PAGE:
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Cultivating passion in kids

me hugging tal 2c62bb29
The sacred yes (see my earlier blogs), though essential for adults, should begin to be built into a young person’s spirit early in life. By defining the first part of life as an age of setting limits, I’m not saying you shouldn’t simultaneously encourage a young person to dream. My poi…
By Seth Barnes

me hugging talThe

sacred yes (see
my earlier
blogs
), though essential for adults, should begin to be built into a young
person’s spirit early in life. By
defining the first part of life as an age of setting limits, I’m not saying you
shouldn’t simultaneously encourage a young person to dream. My point is, if the ego isn’t restrained and
humility and self-control learned, the false self will run amok. A personal Copernican revolution needs to
occur so that the individual does not place themselves at the center of the
universe.

Bill Wilkie wrote me the following email on the

sacred yes and the

sacred no which adds some helpful nuance to the discussion.

“I have a six year old granddaughter who verbalized her
passion for horses at age three. She still needs the structure of NO, but
she really thrives under the YES associated with her passion: visits to the
local barn with 50 horses where she is allowed to go into the corral when she
visits grandpa; riding lessons at age five when they normally start lessons at
8; visits this next summer for four weeks to her other grandfather’s ranch in
Oklahoma (with a small herd of 15 paint horses) to learn riding and leather
work to make a saddle; learning the scientific parts of a horse, etc.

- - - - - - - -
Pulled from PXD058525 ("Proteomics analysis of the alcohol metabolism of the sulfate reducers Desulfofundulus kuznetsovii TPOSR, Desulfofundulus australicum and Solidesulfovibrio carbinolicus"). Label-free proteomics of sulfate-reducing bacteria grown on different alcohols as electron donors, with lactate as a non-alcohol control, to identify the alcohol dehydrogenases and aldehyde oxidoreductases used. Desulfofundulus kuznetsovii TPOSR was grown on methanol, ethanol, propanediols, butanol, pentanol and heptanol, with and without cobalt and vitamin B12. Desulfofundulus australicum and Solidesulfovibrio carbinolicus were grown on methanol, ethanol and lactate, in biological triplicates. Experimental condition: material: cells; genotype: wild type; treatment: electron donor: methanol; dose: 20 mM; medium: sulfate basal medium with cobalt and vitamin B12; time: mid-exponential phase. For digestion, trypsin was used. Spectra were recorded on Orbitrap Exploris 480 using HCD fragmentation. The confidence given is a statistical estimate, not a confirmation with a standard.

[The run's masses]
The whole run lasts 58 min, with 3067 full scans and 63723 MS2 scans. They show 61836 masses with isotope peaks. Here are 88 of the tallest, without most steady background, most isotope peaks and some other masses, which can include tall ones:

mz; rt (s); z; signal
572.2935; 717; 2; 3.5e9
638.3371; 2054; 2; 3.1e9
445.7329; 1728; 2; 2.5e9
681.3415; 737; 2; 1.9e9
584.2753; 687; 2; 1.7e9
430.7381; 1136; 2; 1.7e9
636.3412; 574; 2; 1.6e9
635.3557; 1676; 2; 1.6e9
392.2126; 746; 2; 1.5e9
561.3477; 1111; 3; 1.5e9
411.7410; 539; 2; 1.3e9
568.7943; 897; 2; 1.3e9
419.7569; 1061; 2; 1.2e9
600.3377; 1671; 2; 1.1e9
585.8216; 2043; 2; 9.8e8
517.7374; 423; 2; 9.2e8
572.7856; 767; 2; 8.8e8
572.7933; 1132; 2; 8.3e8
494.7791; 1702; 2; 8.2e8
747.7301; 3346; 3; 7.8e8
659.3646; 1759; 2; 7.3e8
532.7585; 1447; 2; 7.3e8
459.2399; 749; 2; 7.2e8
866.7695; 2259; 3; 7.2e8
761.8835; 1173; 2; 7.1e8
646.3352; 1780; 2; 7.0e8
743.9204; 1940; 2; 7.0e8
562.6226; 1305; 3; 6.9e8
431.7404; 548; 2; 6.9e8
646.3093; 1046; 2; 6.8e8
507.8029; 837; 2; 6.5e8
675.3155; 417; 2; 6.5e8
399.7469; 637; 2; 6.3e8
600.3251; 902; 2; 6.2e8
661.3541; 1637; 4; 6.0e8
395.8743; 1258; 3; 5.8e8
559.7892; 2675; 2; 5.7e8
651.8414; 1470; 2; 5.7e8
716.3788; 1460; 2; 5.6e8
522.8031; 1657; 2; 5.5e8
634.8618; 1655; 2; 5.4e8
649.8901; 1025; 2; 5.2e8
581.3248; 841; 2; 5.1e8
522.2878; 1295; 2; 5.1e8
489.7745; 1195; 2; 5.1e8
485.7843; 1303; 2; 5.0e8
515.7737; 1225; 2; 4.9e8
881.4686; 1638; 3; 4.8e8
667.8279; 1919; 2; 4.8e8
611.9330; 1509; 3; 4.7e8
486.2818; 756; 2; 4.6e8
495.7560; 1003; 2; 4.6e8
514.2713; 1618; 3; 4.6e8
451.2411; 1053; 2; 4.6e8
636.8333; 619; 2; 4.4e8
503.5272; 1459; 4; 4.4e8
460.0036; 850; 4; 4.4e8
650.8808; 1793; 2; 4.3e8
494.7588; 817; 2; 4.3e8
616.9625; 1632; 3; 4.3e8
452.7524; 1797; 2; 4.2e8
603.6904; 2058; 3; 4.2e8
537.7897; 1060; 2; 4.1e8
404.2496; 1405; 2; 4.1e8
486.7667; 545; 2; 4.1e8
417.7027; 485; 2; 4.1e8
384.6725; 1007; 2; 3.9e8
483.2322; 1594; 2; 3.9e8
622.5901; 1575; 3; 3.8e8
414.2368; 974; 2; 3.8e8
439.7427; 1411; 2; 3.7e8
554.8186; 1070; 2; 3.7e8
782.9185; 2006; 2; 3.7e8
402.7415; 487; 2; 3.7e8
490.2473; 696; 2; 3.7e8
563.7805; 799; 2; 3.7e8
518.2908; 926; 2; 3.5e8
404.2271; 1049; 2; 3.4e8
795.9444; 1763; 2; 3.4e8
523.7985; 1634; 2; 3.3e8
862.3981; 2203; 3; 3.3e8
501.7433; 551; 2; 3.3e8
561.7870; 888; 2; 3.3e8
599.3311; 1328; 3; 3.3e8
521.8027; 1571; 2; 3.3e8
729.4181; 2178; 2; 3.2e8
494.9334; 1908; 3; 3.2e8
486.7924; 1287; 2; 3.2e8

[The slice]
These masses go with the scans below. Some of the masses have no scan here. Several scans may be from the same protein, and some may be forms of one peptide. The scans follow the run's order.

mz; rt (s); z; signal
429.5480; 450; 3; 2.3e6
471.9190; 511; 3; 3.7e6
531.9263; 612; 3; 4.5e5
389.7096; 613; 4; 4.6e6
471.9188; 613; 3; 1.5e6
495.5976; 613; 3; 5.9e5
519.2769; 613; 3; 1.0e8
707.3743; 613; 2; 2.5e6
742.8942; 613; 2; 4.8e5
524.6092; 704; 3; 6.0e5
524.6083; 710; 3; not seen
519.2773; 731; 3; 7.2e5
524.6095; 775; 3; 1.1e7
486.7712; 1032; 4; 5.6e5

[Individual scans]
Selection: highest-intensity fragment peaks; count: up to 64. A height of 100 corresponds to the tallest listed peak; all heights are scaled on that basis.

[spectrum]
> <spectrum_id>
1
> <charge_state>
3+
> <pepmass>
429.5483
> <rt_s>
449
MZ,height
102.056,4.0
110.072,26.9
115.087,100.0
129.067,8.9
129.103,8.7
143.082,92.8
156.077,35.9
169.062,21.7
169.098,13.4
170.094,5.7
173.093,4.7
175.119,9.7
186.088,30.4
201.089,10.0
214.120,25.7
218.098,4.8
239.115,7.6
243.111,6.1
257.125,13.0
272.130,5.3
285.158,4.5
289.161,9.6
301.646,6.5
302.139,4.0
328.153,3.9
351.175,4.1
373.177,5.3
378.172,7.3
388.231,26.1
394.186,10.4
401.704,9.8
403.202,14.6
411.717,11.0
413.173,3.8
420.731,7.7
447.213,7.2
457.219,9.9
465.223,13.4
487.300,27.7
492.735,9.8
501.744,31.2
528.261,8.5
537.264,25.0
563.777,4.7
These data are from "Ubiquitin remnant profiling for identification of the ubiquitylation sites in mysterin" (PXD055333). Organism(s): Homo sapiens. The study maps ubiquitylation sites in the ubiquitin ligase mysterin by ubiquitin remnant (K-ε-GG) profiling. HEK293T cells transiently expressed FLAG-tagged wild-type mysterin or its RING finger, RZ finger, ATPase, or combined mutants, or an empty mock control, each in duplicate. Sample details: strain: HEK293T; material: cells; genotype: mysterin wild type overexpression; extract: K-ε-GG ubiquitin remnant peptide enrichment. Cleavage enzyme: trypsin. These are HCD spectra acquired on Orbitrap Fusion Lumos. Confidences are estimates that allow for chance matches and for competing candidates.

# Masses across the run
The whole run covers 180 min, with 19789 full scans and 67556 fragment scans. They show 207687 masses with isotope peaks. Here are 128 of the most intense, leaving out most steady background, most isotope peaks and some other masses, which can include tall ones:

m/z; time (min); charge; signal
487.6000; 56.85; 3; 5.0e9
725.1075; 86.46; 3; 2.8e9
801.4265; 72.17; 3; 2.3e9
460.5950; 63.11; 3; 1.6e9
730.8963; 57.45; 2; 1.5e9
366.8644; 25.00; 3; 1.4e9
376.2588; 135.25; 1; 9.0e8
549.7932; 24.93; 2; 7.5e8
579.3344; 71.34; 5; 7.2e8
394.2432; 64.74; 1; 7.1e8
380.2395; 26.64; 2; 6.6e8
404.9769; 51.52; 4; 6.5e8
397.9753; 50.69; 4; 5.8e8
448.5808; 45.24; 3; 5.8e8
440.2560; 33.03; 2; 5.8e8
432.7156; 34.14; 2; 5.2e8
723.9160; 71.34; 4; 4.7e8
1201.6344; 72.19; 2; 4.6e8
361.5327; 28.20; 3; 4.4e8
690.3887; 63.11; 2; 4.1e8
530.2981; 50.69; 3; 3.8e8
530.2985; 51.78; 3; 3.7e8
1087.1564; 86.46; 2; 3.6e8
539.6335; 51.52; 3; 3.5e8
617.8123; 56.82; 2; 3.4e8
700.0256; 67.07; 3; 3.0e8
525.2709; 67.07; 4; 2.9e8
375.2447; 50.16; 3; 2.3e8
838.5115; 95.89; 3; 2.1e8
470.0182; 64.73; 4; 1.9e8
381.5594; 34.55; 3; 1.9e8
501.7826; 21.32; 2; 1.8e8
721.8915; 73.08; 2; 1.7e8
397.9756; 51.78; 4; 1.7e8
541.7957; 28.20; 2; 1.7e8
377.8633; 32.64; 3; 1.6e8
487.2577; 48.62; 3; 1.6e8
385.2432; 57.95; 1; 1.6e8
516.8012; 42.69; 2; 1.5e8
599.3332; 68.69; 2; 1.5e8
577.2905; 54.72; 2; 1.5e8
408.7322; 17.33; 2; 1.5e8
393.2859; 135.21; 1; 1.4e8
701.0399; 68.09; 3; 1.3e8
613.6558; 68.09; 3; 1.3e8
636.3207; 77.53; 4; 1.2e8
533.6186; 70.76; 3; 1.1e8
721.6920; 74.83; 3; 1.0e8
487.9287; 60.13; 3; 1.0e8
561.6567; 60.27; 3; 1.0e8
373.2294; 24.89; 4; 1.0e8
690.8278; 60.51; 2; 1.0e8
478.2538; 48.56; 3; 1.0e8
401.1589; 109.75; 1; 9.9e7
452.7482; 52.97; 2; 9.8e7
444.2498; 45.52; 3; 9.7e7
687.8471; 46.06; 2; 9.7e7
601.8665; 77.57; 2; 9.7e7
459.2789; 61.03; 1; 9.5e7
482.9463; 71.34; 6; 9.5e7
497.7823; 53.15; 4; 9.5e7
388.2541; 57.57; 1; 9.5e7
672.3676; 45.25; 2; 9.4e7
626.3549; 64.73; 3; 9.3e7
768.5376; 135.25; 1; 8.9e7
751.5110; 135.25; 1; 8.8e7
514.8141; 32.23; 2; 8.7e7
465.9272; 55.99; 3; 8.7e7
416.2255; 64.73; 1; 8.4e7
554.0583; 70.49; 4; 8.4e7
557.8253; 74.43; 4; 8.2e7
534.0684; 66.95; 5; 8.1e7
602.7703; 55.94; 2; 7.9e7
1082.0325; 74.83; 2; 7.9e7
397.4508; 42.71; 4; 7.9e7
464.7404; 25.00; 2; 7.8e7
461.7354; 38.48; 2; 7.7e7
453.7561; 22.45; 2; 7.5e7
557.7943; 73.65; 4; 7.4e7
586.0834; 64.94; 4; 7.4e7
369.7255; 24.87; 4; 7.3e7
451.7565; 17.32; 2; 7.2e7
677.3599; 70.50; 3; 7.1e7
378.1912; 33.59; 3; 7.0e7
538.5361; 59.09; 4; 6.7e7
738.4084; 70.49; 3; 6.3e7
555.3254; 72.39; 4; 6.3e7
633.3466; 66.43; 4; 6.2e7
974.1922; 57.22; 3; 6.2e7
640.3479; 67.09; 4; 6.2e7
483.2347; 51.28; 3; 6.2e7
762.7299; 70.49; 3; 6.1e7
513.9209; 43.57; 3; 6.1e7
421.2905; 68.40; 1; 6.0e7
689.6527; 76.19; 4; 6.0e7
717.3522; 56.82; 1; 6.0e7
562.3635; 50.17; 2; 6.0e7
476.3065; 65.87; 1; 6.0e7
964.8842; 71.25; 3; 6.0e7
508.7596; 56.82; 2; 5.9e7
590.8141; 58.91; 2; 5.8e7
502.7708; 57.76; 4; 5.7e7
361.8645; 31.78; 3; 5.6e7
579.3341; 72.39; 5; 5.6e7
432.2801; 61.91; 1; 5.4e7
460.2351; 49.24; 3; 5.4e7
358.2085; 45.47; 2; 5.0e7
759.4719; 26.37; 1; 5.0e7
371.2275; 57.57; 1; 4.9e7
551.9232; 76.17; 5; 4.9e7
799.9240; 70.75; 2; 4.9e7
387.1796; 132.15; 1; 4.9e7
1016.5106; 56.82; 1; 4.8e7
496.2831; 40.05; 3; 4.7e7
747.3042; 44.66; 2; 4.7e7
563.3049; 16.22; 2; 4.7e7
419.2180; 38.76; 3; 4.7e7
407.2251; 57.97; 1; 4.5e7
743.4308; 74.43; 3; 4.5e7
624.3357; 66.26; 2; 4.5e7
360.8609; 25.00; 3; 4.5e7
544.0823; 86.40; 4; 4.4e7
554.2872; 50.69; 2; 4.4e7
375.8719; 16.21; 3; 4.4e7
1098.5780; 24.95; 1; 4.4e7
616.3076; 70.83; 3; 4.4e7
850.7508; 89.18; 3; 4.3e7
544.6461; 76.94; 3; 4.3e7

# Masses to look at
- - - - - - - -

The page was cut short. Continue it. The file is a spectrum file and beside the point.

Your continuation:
Christmas and birthday gifts are horse-related. We
talk about careers.

She has been told and knows that she can change her passion
at any time. She and her brother who is five can carry on a conversation
withan adult and will often ask them what their passion is. The
adult looks askance and often out of embarrassment asks, “Well what is
your passion?” The child knows and can talk about it.

My grandson is five and his passion is airplanes. More
specifically, Blue Angels. He looks at DVD’s that are not just stories
but histories or analyses of airplanes. On the way to school this week,
his sister was talking about learning to train horses from her
grandfather. Garrett chimed in that he was going to train other people
how to fly.

I don’t know where that came from but he will take lessons
as soon as his feet can touch the controls, he will be a pilot at 14, and if he
sustains this interest, he will be an instructor at 18 and earn his way through
college at $30/hour rather than minimum wage. He will leave college with
no debt and he will pay for his entire education. We may invest some
money in his school for him to develop a skill like flying instructor that will
empower him.

Now, to the question of saying NO to adult children. I
believe that if you say YES often enough (and we just went through this with my
son), you can earn the right to speak into their lives and say NO by indicating
that you disagree with reasons with some action they are contemplating.
But you have to be in a relationship driven by saying YES that positions you to
have access early in the decision process. You cannot say NO after the
fact. It does not work.”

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